A famous Hanoian pho restaurant launched its first foreign branch in the Japanese capital city this past March, attracting hoards of Tokyo’s Vietnamese food lovers.
Pho, a signature Vietnamese dish of fresh rice noodles with broth and meat, has been popular with both Vietnamese and foreigners for decades.
Though thousands of restaurants across Vietnam serve the traditional dish, “Pho Thin” in Hanoi seems to have made the biggest impact on diners due to the delicate texture and exquisite fragrance of its broth.
Pho Thin’s first franchise location opened in Tokyo earlier this year, spearheaded by Japanese national Kenji Sumi.
The 20-seat restaurant is located in a small basement just three minutes from the busy Ikebukuro station and has been receiving acclaim from critics across the Japanses capital.
|Outside Pho Thin Tokyo in Tokyo, Japan. Photo: Ngoc Anh / Tuoi Tre|
In an interview Tuoi Tre (Youth), Kenji shared that he first fell in love with pho during a visit to Vietnam several years ago and, since then, has hoped to promote this flavorful dish in his own country.
He also shared that Pho Thin Tokyo has become a hot restaurant in the Tokyo foodie scene since its grand opening, with diners queuing for hours to taste the restaurants signature Vietnamese noodle soup.
There are even time when the line is so long that customers only make it to the front to find that the restaurant has sold out for the day.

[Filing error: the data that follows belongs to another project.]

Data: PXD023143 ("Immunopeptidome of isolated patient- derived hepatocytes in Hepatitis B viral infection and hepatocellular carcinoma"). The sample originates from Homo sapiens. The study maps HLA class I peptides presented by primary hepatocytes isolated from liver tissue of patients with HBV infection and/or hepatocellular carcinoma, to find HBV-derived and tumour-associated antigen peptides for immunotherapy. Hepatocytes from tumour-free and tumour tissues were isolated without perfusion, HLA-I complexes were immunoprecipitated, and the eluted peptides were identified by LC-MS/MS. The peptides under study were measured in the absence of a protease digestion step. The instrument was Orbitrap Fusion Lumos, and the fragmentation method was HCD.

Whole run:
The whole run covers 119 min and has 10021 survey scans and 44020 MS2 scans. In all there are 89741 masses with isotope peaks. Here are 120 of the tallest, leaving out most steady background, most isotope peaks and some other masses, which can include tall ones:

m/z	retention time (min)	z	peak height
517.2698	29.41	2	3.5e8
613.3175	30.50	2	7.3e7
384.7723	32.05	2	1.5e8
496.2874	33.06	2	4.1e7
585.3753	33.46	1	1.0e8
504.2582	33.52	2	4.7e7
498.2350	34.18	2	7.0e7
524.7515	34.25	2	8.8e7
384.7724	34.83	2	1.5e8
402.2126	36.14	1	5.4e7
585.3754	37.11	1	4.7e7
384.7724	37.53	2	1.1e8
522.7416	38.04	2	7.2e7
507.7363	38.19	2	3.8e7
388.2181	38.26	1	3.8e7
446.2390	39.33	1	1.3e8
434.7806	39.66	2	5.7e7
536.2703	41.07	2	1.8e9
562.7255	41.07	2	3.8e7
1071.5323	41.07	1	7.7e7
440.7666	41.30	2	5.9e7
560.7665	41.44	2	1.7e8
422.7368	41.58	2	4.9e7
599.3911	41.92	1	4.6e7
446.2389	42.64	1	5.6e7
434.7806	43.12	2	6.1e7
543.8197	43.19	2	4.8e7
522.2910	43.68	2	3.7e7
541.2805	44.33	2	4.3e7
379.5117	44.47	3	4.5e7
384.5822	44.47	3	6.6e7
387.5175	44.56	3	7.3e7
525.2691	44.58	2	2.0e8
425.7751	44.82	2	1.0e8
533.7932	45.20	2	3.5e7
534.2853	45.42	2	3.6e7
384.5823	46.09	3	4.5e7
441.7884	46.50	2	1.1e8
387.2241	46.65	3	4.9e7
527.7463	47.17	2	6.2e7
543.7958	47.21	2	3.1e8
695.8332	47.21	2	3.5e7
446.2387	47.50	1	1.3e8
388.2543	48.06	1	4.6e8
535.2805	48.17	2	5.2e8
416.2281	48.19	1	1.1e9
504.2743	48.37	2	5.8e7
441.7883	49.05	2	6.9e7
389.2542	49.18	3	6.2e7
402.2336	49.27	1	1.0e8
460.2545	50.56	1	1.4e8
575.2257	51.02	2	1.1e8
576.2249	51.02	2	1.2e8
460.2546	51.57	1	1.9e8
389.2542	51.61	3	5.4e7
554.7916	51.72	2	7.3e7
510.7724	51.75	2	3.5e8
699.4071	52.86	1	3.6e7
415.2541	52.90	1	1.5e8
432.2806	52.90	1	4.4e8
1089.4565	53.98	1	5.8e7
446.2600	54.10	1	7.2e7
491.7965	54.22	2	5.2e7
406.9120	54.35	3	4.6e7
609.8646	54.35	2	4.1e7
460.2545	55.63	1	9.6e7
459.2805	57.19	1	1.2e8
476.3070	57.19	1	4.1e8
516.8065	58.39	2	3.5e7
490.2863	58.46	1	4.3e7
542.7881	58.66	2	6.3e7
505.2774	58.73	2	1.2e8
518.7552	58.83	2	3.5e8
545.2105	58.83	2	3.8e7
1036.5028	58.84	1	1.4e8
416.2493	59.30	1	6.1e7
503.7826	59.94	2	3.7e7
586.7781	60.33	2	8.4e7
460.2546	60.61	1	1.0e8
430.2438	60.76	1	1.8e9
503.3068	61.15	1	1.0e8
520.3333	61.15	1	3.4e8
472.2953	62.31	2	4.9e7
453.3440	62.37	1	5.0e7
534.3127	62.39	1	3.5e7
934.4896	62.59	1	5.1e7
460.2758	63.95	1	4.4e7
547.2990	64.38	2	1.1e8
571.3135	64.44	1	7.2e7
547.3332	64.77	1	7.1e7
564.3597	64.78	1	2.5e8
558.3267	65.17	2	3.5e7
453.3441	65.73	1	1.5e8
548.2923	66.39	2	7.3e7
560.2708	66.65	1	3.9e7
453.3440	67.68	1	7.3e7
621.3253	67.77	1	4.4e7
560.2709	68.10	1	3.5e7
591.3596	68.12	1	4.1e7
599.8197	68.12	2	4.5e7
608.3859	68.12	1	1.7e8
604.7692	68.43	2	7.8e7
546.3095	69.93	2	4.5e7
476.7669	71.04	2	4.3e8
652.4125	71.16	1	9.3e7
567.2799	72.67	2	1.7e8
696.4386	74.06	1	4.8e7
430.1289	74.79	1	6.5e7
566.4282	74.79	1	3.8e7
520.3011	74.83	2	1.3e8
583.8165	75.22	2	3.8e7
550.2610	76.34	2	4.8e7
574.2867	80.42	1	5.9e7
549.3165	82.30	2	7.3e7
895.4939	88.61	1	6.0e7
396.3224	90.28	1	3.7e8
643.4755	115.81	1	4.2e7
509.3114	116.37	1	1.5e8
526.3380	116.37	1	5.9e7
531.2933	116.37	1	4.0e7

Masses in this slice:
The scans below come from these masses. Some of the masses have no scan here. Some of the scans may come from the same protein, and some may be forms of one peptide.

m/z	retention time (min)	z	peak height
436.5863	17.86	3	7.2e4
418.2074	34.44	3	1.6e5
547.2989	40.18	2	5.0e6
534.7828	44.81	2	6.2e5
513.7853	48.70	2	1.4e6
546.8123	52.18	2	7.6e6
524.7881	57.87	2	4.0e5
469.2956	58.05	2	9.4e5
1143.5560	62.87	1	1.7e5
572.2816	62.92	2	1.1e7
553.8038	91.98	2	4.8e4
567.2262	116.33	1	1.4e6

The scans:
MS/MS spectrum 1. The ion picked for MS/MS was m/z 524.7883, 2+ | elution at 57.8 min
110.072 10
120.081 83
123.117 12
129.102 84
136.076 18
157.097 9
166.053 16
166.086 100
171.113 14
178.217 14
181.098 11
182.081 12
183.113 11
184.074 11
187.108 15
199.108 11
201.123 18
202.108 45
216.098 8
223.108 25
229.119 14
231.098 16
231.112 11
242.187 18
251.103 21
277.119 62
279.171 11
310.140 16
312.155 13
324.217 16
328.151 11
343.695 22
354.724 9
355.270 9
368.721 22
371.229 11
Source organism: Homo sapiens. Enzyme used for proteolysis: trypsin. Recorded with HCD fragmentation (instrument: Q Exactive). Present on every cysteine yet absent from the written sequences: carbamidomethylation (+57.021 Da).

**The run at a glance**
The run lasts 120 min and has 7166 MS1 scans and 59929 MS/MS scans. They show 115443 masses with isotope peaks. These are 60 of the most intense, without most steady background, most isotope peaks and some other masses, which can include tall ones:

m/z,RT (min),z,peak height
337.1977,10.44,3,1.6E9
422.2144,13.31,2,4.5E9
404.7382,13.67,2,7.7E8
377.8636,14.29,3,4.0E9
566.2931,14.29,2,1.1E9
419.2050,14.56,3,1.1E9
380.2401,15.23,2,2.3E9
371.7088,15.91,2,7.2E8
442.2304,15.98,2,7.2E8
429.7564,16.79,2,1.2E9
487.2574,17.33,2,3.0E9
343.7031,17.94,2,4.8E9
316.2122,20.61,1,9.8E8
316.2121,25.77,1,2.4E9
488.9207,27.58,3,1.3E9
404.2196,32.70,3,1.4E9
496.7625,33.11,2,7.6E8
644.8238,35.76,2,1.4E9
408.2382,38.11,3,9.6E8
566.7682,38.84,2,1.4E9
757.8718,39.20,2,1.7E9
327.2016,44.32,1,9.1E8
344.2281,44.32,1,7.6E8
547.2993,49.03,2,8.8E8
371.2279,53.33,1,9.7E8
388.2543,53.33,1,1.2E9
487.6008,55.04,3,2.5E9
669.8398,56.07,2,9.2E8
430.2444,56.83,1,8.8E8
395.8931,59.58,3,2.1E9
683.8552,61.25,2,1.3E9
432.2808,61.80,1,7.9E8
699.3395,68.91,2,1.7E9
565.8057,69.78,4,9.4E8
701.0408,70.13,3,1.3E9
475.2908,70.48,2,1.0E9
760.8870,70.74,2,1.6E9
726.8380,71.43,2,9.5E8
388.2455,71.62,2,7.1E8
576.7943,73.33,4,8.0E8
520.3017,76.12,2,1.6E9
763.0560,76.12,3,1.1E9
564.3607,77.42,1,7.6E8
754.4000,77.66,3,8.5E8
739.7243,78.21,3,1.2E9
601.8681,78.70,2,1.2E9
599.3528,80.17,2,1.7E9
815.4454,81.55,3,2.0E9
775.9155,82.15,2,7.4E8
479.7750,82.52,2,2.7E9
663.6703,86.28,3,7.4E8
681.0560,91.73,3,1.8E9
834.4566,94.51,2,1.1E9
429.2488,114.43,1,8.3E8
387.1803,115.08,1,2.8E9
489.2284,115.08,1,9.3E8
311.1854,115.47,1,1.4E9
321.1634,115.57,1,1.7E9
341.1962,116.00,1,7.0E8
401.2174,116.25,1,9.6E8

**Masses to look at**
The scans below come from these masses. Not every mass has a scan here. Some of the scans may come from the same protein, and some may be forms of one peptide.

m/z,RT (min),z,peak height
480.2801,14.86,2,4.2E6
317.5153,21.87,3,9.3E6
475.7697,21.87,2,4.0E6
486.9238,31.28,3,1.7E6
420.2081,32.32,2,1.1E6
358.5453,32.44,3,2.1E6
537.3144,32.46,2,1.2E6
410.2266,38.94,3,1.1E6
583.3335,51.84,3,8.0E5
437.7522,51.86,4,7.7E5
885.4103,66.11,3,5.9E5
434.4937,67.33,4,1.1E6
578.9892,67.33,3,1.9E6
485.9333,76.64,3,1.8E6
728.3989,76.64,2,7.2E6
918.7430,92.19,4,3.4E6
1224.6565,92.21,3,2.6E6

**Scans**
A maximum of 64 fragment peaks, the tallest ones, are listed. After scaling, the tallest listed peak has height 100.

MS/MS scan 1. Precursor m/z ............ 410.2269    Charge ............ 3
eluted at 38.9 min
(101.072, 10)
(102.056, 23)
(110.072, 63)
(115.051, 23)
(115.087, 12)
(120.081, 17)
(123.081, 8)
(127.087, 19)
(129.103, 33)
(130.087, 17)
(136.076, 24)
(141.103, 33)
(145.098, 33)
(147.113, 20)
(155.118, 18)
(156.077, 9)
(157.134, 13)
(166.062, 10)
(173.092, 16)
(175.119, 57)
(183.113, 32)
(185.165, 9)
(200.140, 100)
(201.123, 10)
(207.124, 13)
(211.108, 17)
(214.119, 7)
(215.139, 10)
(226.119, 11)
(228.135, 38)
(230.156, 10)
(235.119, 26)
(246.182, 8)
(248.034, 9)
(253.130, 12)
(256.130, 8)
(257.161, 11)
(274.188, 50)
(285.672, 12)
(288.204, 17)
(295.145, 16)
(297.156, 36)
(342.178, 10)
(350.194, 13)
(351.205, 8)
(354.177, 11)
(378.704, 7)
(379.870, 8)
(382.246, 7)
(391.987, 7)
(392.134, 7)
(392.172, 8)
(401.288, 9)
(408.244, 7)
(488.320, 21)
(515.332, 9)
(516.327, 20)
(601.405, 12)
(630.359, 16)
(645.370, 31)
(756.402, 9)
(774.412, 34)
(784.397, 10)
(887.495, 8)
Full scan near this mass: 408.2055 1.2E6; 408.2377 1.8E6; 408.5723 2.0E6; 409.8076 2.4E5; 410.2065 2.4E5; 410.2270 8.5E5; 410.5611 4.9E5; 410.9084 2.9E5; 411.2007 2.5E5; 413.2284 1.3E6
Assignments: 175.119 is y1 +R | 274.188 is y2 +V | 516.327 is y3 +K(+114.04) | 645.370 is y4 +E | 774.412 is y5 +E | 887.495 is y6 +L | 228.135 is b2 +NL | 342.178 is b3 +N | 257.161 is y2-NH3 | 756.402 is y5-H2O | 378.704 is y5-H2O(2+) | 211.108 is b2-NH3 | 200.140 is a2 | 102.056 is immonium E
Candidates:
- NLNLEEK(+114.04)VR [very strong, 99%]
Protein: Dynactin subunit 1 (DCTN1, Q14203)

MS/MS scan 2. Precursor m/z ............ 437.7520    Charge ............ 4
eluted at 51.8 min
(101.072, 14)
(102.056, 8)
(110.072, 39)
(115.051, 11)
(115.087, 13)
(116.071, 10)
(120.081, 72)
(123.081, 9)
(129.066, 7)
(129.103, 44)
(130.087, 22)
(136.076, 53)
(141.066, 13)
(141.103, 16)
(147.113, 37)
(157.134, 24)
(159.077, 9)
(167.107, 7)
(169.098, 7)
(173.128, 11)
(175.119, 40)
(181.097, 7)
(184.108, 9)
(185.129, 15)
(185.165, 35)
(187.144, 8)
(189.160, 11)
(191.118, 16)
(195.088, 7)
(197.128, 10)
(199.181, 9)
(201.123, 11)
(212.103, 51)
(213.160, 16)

“On the grand opening day, we sold our first 100 bowls of pho in just one hour,” he said proudly.
|Kenji Sumi prepares ingredients for the grand opening of 'Pho Thin Tokyo;. Photo: Ngoc Anh / Tuoi Tre|
“I had to go home with an empty stomach on the first day because the queue was too long, but I got lucky on my second try,” said Nhi, a Vietnamese diner.
Pho Thin Tokyo went viral on social media shortly after it opened in March and has since become one of Tokyo’s hottest destination for Vietnamese food lovers.
“It tastes exactly like the pho I had in Hanoi,” explained one customer.
Most of the restaurant’s visitors are Japanese and often show appreciation for the way in which Kenji has kept the flavors original – a distinctive difference between Pho Thin Tokyo and other pho restaurants in Japan.
According to Kenji, the rice noodles are all imported from Vietnam to recreate an exact imitation of Pho Thin’s original recipe.
“What surprised me most was the noodles. They were tender and smelled of actual rice, unlike at other pho houses [in Japan],” Nhi said.
|Diners eat Vietnamese pho at Pho Thin Tokyo in Tokyo, Japan. Photo: Ngoc Anh / Tuoi Tre|
Pho Thin Tokyo serves only one dish - “pho bo tai lan”, a beef broth soup served with medium rare stir-fried beef, poached eggs, and herbs.
The dish costs 840 yen (US$7.73) for a medium-sized bowl and 940 yen ($8.65) for a large, an extremely affordable price compared to other pho restaurants in Japan.
As for the future, Kenji said he plans to expand his shop’s opening hours into the evenings instead of just in the morning, and open several more locations throughout Japan, hoping to turn the dish into a top breakfast choice in Japan, just as it is in Vietnam.
|Utensils and seasonings at 'Pho Thin Tokyo replicate the style of those at pho restaurants in Vietnam. Photo: Ngoc Anh / Tuoi Tre|
|A photo of old-time Vietnam on the wall in 'Pho Thin Tokyo'. Photo: Ngoc Anh / Tuoi Tre|
|Kenji Sumi (left) smiles with his staff at Pho Thin Tokyo in Tokyo, Japan. Photo: Ngoc Anh / Tuoi Tre|
|Diners eat pho at Pho Thin Tokyo in Tokyo, Japan. Photo: Ngoc Anh / Tuoi Tre|